It seems appropriate that with the Ryder Cup fast approaching and the Newport area receiving an influx of Americans that we at Newport Wetlands have received an American visitor of our own, a lesser yellowlegs on the 28th Sept, which caused quite a stir. A grey phalarope has also been seen today on the mud flats near the lagoons.
Other notable waders include a number of avocets and bar-tailed godwits passing through, a couple of little stints and a few curlew sandpipers mixed in with a flock of dunlins.
We have had great views of what looks to be a female hen harrier up and down the length of the reserve and the first sighting for this autumn of a short-eared owl yesterday.
Other migrants coming in include the first couple of fieldfares and redwings; also, the starlings have started to build in numbers. We have had regular visits to the scrape of teal recently and a couple of whinchats have been spotted flitting around the thistle heads with a good number of goldfinches. The occasional but welcomed sightings of kingfisher in the environs around the visitor centre still continue, and off the sea wall on the 25th September 6 common terns were seen flying east up the estuary.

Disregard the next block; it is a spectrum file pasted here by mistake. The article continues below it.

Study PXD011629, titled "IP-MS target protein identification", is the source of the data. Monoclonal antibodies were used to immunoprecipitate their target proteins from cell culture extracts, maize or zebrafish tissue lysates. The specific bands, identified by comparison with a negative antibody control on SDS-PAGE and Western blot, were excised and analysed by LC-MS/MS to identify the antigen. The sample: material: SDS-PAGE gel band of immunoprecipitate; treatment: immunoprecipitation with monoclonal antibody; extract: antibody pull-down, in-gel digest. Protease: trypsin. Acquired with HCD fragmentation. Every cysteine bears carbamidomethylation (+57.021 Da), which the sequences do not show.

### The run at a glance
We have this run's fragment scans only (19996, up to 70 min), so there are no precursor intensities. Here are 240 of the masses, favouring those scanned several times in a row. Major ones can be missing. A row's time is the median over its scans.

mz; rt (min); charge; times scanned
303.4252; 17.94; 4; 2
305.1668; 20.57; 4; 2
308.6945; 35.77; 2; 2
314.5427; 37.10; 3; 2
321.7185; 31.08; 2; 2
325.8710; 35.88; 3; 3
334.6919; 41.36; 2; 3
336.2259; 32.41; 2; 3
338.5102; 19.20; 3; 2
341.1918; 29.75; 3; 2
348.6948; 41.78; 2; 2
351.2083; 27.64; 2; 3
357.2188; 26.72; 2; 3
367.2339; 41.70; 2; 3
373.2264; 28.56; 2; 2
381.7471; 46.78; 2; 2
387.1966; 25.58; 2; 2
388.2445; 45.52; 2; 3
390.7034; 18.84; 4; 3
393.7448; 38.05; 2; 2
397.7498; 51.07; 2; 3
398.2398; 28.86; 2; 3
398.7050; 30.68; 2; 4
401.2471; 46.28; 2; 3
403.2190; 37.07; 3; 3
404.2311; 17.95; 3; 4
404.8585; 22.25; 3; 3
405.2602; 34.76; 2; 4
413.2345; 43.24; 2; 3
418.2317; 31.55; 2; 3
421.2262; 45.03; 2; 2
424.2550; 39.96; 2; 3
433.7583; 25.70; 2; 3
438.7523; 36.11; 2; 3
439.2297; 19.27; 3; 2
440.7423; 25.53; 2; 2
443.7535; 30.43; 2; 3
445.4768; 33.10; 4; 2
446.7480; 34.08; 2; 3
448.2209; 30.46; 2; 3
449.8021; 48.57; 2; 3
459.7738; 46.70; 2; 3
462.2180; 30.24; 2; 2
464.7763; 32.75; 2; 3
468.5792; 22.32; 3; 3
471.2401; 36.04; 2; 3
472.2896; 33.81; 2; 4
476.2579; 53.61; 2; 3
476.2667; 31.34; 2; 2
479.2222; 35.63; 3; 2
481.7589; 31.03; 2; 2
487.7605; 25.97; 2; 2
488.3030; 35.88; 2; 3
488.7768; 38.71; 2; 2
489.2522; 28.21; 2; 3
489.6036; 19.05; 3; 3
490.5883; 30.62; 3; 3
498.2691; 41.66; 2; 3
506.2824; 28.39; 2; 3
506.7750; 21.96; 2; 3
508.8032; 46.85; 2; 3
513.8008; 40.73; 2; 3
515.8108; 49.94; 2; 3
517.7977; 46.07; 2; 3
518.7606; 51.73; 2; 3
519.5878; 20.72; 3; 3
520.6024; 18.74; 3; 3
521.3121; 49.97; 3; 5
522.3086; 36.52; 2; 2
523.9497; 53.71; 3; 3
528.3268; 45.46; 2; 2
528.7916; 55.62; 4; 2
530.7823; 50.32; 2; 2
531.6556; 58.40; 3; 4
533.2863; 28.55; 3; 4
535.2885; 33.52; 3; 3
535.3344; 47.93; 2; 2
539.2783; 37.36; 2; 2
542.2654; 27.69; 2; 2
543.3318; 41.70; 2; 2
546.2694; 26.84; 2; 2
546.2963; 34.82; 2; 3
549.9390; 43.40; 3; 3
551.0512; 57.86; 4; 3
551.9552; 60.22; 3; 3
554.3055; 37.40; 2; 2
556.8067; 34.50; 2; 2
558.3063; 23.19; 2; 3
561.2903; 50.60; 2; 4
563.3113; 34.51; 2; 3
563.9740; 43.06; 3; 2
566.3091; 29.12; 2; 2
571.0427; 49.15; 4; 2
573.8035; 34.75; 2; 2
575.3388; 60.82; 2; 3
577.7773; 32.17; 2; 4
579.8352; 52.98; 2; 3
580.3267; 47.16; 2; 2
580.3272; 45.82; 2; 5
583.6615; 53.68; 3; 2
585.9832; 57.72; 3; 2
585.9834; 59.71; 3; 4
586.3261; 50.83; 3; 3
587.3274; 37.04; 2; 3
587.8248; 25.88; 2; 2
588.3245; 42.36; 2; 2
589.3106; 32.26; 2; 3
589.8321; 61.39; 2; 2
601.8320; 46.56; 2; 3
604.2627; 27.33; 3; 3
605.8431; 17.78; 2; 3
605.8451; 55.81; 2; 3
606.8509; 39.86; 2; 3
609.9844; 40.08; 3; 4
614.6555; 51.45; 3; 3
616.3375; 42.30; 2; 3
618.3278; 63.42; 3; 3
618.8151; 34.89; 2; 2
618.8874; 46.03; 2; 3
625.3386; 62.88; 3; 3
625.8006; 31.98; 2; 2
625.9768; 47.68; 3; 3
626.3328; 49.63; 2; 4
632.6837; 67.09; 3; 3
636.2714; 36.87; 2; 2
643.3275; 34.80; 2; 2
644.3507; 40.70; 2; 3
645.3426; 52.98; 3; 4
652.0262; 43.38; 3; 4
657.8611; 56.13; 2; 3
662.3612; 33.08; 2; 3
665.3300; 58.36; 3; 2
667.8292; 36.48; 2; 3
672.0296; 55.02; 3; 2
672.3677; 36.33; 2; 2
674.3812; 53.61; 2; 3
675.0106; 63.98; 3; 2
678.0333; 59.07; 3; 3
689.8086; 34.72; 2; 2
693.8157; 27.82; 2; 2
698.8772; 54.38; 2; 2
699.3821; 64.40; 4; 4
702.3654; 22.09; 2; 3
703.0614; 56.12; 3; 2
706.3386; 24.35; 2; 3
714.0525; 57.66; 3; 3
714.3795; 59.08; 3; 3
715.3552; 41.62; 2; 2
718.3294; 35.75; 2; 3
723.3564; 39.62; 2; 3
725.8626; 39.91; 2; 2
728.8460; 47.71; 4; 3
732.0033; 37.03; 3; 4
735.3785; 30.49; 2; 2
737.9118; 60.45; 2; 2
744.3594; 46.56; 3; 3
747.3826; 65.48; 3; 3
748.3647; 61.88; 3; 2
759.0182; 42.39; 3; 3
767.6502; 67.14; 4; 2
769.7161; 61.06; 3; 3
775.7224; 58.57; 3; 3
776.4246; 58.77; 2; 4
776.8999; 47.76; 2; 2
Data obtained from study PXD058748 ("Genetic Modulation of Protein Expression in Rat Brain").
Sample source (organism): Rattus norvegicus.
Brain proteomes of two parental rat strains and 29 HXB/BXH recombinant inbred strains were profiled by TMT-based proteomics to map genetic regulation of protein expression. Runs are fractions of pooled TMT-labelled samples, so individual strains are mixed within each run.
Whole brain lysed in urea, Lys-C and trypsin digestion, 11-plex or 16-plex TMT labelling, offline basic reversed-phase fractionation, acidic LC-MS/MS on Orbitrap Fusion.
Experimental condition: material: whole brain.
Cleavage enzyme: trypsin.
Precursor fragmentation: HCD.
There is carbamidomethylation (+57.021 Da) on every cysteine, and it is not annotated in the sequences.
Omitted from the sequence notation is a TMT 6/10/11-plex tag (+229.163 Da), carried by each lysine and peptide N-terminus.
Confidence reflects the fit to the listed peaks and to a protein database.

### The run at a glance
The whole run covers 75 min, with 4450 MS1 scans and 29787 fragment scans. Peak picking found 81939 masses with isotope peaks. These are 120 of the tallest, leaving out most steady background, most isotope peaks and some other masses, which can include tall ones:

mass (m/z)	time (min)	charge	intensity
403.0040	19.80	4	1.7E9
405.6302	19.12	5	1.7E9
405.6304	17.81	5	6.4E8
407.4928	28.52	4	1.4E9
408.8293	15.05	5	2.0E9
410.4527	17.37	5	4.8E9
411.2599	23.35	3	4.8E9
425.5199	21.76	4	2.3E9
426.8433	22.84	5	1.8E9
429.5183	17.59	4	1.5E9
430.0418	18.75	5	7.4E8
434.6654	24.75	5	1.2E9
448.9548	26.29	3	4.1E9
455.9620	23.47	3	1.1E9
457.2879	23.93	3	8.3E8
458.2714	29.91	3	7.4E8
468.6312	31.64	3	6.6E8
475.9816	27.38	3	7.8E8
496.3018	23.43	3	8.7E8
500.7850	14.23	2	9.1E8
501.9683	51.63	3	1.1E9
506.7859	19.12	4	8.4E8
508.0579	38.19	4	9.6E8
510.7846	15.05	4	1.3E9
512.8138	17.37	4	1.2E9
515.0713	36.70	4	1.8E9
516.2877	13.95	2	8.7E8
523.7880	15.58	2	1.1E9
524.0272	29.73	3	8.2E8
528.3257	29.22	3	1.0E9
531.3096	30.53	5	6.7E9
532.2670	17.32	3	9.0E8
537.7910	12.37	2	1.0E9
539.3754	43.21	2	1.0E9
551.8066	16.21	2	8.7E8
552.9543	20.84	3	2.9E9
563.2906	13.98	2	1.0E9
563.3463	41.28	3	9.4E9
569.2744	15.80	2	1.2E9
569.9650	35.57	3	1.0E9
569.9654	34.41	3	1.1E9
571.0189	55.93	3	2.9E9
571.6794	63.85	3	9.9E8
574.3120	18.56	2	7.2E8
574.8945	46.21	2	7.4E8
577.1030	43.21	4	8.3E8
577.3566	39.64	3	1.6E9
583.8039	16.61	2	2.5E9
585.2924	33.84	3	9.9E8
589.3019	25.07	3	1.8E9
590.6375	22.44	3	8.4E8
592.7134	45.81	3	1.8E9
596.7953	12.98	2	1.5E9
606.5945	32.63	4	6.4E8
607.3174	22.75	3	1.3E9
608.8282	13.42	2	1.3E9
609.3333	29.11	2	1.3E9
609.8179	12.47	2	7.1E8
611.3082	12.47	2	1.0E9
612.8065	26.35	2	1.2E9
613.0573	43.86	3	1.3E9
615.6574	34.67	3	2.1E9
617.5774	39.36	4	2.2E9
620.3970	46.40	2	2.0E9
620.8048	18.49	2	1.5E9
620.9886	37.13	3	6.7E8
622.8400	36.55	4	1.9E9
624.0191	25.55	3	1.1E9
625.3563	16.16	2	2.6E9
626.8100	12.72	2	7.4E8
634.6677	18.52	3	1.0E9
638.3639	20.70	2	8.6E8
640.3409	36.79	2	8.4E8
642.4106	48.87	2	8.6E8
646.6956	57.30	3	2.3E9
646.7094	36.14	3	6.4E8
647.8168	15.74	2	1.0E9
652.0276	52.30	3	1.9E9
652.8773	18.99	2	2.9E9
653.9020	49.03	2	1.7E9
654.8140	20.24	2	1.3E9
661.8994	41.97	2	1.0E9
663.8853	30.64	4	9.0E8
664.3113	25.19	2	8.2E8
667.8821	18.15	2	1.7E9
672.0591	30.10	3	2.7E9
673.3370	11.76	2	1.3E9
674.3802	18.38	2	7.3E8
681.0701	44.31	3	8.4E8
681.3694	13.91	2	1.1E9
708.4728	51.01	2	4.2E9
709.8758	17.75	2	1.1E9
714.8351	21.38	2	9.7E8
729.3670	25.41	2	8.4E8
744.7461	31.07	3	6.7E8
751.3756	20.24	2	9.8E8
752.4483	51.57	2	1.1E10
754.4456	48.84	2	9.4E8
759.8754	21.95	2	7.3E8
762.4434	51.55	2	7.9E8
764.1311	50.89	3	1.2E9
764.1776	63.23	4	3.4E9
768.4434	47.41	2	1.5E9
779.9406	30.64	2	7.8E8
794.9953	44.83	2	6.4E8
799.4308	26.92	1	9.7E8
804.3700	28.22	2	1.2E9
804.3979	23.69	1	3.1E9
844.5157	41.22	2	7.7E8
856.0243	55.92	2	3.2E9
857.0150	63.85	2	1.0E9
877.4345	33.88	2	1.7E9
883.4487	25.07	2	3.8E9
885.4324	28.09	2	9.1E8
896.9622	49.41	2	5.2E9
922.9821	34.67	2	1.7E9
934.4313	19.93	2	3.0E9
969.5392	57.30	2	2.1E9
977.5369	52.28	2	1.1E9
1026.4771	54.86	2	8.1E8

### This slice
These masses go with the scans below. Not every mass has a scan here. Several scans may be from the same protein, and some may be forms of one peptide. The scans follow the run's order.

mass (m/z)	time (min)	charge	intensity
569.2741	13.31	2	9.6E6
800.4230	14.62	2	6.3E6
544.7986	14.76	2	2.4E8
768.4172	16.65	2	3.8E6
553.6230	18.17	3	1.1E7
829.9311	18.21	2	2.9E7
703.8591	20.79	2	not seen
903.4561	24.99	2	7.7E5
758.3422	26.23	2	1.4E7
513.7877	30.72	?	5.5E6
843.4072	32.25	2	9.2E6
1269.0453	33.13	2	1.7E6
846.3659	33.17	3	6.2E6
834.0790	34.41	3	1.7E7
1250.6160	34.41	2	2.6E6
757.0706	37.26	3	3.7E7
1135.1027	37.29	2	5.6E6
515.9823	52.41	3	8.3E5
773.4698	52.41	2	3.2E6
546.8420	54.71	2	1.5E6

The children are back at school and the leaves are already turning - autumn is definately here.
But while our children's play park here at Newport Wetlands might be a little quieter now the holidays are over, there's still plenty of life amongst our reedbeds and out on the water.
Despite its habit of concealing itself, skulking low in the reedbeds, Cetti's warblers have been seen as well as heard on several occasions over the last few weeks. Regular sightings of bearded tits have also continued when the wind has dropped, with a juvenile spotted down by the screen behind the lighthouse.
The little owls are still attracting a lot of attention thanks to the fact they are active during the daytime and have a habit of perching fully exposed. But they faced competition from a wheatear seen hopping across our picnic tables on Monday 7th.
Curlews are still being spotted on an almost daily basis and the secretive water rail was seen twice over the weekend. The unmistakeable blue and orange of a kingfisher has also caught the eyes of staff and visitors alike at the wetlands three times in the last seven days, even landing on the purposefully-placed branch on the scrape outside the visitor centre on one occasion.
Other sightings include green and greater spotted woodpeckers, as well as exciting birds of prey such as hobby, marsh harrier and sparrowhawk.